A Louis Vuitton bag did David Little '85 in. No, it did not send him into a spiral of debt or cause him to rob his local department store to get his hands on one.

Instead, it inspired him to create a photography exhibit, "Embarrassment of Riches: Picturing Global Wealth," at the Minneapolis Institute of Arts (MIA) to showcase the excess and inanity of luxury worldwide.

It was not just a bag that ignited such a passion in Little. According to a feature on the exhibit in the September issue of W magazine, Little was also struck by an advertisement for Louis Vuitton featuring former Soviet Union leader Mikhail Gorbachev. To top it off, the ad was shot in front of the remains of the Berlin Wall.

Little turned his initial shock at the advertisement into a 20-piece exhibit at the MIA, where he is a curator and Head of the Department of Photography and New Media. MIA's website states the central question of the exhibit as: "How have photographers pictured and examined the new economy?".

Little collected pieces for his exhibit from various galleries and art shows around the world. On one of his trips to New York City, he selected a photograph taken by fellow Bowdoin alum Abelardo Morell '71.

"When I visited his gallery in New York, I saw his two works on currency and thought they were perfect for the show," said Little.

Morell's photographs have appeared in the Museum of Modern Art in New York, the Boston Museum of Fine Art, the Victoria and Albert Museum in London, and now the MIA. The exhibit includes his work "39 Gold Bars", a photograph taken in 2008 of a stack of gold bars worth $15,372.742.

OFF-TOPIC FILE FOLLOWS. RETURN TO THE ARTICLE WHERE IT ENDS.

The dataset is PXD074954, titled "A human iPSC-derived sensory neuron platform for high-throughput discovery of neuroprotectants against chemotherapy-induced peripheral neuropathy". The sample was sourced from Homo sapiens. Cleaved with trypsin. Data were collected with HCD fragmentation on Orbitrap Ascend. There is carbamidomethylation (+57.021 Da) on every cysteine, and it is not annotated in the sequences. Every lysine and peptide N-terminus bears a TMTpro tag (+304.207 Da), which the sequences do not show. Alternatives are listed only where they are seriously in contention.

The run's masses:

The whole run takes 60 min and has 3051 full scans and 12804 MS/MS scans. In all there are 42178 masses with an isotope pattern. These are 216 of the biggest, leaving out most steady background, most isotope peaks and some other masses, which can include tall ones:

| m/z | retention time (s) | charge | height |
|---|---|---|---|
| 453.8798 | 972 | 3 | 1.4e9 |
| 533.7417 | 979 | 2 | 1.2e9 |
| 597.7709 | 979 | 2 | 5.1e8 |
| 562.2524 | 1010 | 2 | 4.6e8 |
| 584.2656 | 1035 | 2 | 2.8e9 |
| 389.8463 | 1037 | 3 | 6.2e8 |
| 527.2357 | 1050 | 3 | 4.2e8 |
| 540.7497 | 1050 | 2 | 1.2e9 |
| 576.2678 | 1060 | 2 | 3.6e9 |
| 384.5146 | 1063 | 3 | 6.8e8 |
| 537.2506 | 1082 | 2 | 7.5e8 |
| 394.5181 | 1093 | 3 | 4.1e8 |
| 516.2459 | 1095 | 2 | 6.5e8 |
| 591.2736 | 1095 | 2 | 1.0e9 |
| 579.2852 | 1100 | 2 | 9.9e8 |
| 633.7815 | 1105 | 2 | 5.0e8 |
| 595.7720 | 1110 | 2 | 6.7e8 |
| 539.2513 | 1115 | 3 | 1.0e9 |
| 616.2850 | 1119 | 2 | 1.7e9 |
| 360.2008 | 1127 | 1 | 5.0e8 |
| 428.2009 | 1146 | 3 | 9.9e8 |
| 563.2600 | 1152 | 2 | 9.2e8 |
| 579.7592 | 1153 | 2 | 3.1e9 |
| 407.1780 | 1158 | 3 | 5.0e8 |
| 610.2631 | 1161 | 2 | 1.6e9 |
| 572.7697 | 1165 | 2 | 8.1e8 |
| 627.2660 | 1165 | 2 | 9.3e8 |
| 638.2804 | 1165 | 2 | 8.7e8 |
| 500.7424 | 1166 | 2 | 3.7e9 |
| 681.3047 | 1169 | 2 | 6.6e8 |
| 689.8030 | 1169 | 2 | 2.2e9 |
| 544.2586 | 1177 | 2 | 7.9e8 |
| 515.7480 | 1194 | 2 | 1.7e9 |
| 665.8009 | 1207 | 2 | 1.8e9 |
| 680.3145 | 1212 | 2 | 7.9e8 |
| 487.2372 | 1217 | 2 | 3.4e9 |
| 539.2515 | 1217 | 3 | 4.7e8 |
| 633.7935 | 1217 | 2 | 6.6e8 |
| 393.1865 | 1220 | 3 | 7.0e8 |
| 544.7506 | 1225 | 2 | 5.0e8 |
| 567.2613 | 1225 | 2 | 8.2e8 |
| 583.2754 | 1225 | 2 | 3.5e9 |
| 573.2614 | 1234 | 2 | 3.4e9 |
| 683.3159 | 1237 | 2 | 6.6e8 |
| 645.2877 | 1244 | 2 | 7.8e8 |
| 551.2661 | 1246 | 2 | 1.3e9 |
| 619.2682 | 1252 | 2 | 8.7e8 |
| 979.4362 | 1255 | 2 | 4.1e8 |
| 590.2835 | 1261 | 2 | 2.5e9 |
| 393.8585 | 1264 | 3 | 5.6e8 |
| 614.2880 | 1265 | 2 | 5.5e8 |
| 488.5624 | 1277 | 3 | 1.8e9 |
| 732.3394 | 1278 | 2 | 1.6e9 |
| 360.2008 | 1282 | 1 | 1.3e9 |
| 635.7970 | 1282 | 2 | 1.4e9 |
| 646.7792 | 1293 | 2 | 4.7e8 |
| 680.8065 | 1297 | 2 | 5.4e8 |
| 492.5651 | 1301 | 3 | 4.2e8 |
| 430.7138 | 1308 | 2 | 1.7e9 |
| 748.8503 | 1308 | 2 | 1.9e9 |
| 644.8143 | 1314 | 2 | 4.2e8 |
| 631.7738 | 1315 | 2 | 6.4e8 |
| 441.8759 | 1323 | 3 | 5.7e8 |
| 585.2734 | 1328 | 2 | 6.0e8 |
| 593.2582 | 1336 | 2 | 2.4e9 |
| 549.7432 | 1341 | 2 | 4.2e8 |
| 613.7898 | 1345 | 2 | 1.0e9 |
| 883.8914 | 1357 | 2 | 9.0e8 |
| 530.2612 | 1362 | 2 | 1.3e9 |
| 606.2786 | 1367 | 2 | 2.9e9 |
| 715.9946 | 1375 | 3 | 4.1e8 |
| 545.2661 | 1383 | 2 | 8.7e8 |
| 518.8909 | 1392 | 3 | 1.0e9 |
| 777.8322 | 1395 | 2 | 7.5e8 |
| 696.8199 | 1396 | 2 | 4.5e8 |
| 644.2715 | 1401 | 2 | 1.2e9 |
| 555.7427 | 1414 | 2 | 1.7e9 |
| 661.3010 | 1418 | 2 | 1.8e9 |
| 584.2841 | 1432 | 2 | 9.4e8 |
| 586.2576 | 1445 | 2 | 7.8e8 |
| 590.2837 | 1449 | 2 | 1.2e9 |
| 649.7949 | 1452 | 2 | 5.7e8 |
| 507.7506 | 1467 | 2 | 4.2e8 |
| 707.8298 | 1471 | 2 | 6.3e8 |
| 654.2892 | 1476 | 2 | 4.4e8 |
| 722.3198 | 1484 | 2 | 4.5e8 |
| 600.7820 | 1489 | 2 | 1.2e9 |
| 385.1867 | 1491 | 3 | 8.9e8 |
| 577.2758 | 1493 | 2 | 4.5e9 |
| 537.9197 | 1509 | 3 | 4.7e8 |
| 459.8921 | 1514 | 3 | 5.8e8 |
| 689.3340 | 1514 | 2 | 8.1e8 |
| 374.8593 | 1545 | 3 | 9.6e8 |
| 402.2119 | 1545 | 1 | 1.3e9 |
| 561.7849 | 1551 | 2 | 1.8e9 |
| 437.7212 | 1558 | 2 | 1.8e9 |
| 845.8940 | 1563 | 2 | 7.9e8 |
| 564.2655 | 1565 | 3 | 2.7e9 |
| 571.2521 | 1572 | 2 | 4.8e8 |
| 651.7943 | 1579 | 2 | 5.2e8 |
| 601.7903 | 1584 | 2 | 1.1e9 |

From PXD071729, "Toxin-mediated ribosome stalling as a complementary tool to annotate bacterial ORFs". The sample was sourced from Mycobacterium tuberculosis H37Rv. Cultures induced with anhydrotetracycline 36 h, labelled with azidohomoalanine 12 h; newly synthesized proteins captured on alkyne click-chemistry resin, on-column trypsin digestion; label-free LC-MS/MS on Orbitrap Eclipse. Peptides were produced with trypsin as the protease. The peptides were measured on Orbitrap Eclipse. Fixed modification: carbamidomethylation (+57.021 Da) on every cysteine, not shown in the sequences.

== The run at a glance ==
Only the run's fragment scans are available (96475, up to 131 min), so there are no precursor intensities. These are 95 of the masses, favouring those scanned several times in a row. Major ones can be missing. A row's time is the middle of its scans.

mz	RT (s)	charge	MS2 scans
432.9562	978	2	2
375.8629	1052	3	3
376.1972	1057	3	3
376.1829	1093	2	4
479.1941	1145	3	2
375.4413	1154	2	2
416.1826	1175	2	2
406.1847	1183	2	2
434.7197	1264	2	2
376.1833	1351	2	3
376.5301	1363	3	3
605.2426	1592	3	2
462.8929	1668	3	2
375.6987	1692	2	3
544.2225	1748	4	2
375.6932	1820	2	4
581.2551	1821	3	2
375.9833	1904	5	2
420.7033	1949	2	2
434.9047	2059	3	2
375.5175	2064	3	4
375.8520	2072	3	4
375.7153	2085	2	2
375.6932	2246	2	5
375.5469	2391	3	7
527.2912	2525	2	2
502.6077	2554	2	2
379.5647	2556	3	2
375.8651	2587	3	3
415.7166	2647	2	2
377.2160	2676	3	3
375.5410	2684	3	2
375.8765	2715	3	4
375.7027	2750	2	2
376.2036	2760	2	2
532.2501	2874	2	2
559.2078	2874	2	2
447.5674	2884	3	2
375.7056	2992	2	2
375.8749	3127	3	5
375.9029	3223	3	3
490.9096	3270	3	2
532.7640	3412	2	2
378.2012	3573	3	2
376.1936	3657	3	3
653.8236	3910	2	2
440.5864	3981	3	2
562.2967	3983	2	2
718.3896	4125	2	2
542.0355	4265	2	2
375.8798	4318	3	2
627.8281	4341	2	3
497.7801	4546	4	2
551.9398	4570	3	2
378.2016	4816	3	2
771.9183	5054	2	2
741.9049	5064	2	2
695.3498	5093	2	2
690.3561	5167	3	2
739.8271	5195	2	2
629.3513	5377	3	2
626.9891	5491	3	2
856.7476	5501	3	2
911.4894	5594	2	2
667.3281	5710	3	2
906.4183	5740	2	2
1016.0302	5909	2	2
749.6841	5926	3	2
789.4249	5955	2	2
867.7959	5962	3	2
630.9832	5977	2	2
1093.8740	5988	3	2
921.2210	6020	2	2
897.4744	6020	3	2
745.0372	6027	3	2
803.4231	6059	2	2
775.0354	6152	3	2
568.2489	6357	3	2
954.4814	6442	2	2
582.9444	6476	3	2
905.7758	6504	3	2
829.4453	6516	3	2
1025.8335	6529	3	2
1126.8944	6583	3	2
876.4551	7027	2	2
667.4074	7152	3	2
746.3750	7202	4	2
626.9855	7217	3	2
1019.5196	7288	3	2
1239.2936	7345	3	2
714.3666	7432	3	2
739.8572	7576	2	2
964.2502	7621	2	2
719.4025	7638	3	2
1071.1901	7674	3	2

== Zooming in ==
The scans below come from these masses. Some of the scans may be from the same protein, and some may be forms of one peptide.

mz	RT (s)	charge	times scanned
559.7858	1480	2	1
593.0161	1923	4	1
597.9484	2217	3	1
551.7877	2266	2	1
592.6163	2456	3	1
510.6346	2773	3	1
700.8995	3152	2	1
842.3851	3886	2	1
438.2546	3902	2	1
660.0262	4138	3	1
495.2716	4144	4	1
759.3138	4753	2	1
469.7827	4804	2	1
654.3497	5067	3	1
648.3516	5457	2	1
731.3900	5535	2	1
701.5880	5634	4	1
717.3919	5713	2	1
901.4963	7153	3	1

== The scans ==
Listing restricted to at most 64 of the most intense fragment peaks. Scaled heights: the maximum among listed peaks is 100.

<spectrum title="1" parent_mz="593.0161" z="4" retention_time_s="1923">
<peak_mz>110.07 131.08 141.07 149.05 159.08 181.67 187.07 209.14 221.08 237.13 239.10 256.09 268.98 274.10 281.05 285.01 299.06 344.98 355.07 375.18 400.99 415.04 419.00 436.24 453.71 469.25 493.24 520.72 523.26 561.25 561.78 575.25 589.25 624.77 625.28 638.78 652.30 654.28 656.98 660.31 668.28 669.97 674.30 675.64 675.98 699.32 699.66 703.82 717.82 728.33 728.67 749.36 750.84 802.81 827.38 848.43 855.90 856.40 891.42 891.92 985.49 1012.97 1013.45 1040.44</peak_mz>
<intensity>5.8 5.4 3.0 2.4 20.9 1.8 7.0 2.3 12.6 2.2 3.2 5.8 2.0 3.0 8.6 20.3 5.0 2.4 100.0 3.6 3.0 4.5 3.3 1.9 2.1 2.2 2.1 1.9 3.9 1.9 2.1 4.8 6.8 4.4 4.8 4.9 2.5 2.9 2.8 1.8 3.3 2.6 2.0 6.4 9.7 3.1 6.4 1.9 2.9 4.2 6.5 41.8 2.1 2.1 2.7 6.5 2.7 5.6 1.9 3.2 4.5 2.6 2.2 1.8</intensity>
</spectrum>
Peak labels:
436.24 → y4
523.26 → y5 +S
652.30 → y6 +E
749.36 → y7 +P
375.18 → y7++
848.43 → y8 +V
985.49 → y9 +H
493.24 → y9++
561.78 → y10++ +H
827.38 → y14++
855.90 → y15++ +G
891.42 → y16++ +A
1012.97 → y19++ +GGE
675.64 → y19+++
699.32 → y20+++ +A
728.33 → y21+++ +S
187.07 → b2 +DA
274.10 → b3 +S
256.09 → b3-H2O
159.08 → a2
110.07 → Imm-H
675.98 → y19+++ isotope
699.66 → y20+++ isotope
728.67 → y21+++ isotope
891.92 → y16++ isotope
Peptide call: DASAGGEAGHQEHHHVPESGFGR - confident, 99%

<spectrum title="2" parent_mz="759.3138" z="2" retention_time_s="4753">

"Money is such an interesting subject in the minds of all of us," said Morell. "It occupies such an odd place between matter and symbol. I traveled to Switzerland to find a bank with a lot of gold. In a way, I wanted to make a photograph of gold bars as if a child might shape them."

Another one of Little's favorite pieces from the exhibit is Luc Delahaye's photo "A Lunch at the Belvedere", which Little describes as "subtle but powerful."

The photo was taken at a meeting of the World Economic Forum and was adjusted by the artist to resemble Leonardo da Vinci's "The Last Supper."

"Embarrassment of Riches" will run at the MIA until January 2, 2011.After that, it will travel to various museums around the country and, possibly, internationally.

"There is real interest in the show and subject," said Little. "W covered the show in September and now several major magazines will cover it in Europe in the coming months. I also hope to publish an essay on the exhibition."

Essay writing was central to Little's time at Bowdoin, where he majored in art history and minored in government and visual arts.

Little has given back to the College by speaking at panels, such as one this summer featuring alumni museum and gallery professionals.

"Bowdoin helped provide a broad understanding of culture and politics and encouraged in-depth and independent research and writing," said Little. "These skills help with any subject."

After Bowdoin, Little worked in the publishing industry, then went to graduate school at Williams College.

He received his Ph.D in art history from Duke University.

"Key to my career path was teaching in the galleries at the MoMA," said Little.

He later served as the Director of Adult and Academic Programs at MoMA.

Little's career as both a curator and a head of a department allows him to combine his respect of history with his desire to display innovative works.

"I love spending time with living artists and the creative people," said Little. "Most of all I love new art and ideas; they truly invigorate one's experience and life. The field keeps you young, always thinking and looking, and forging ahead."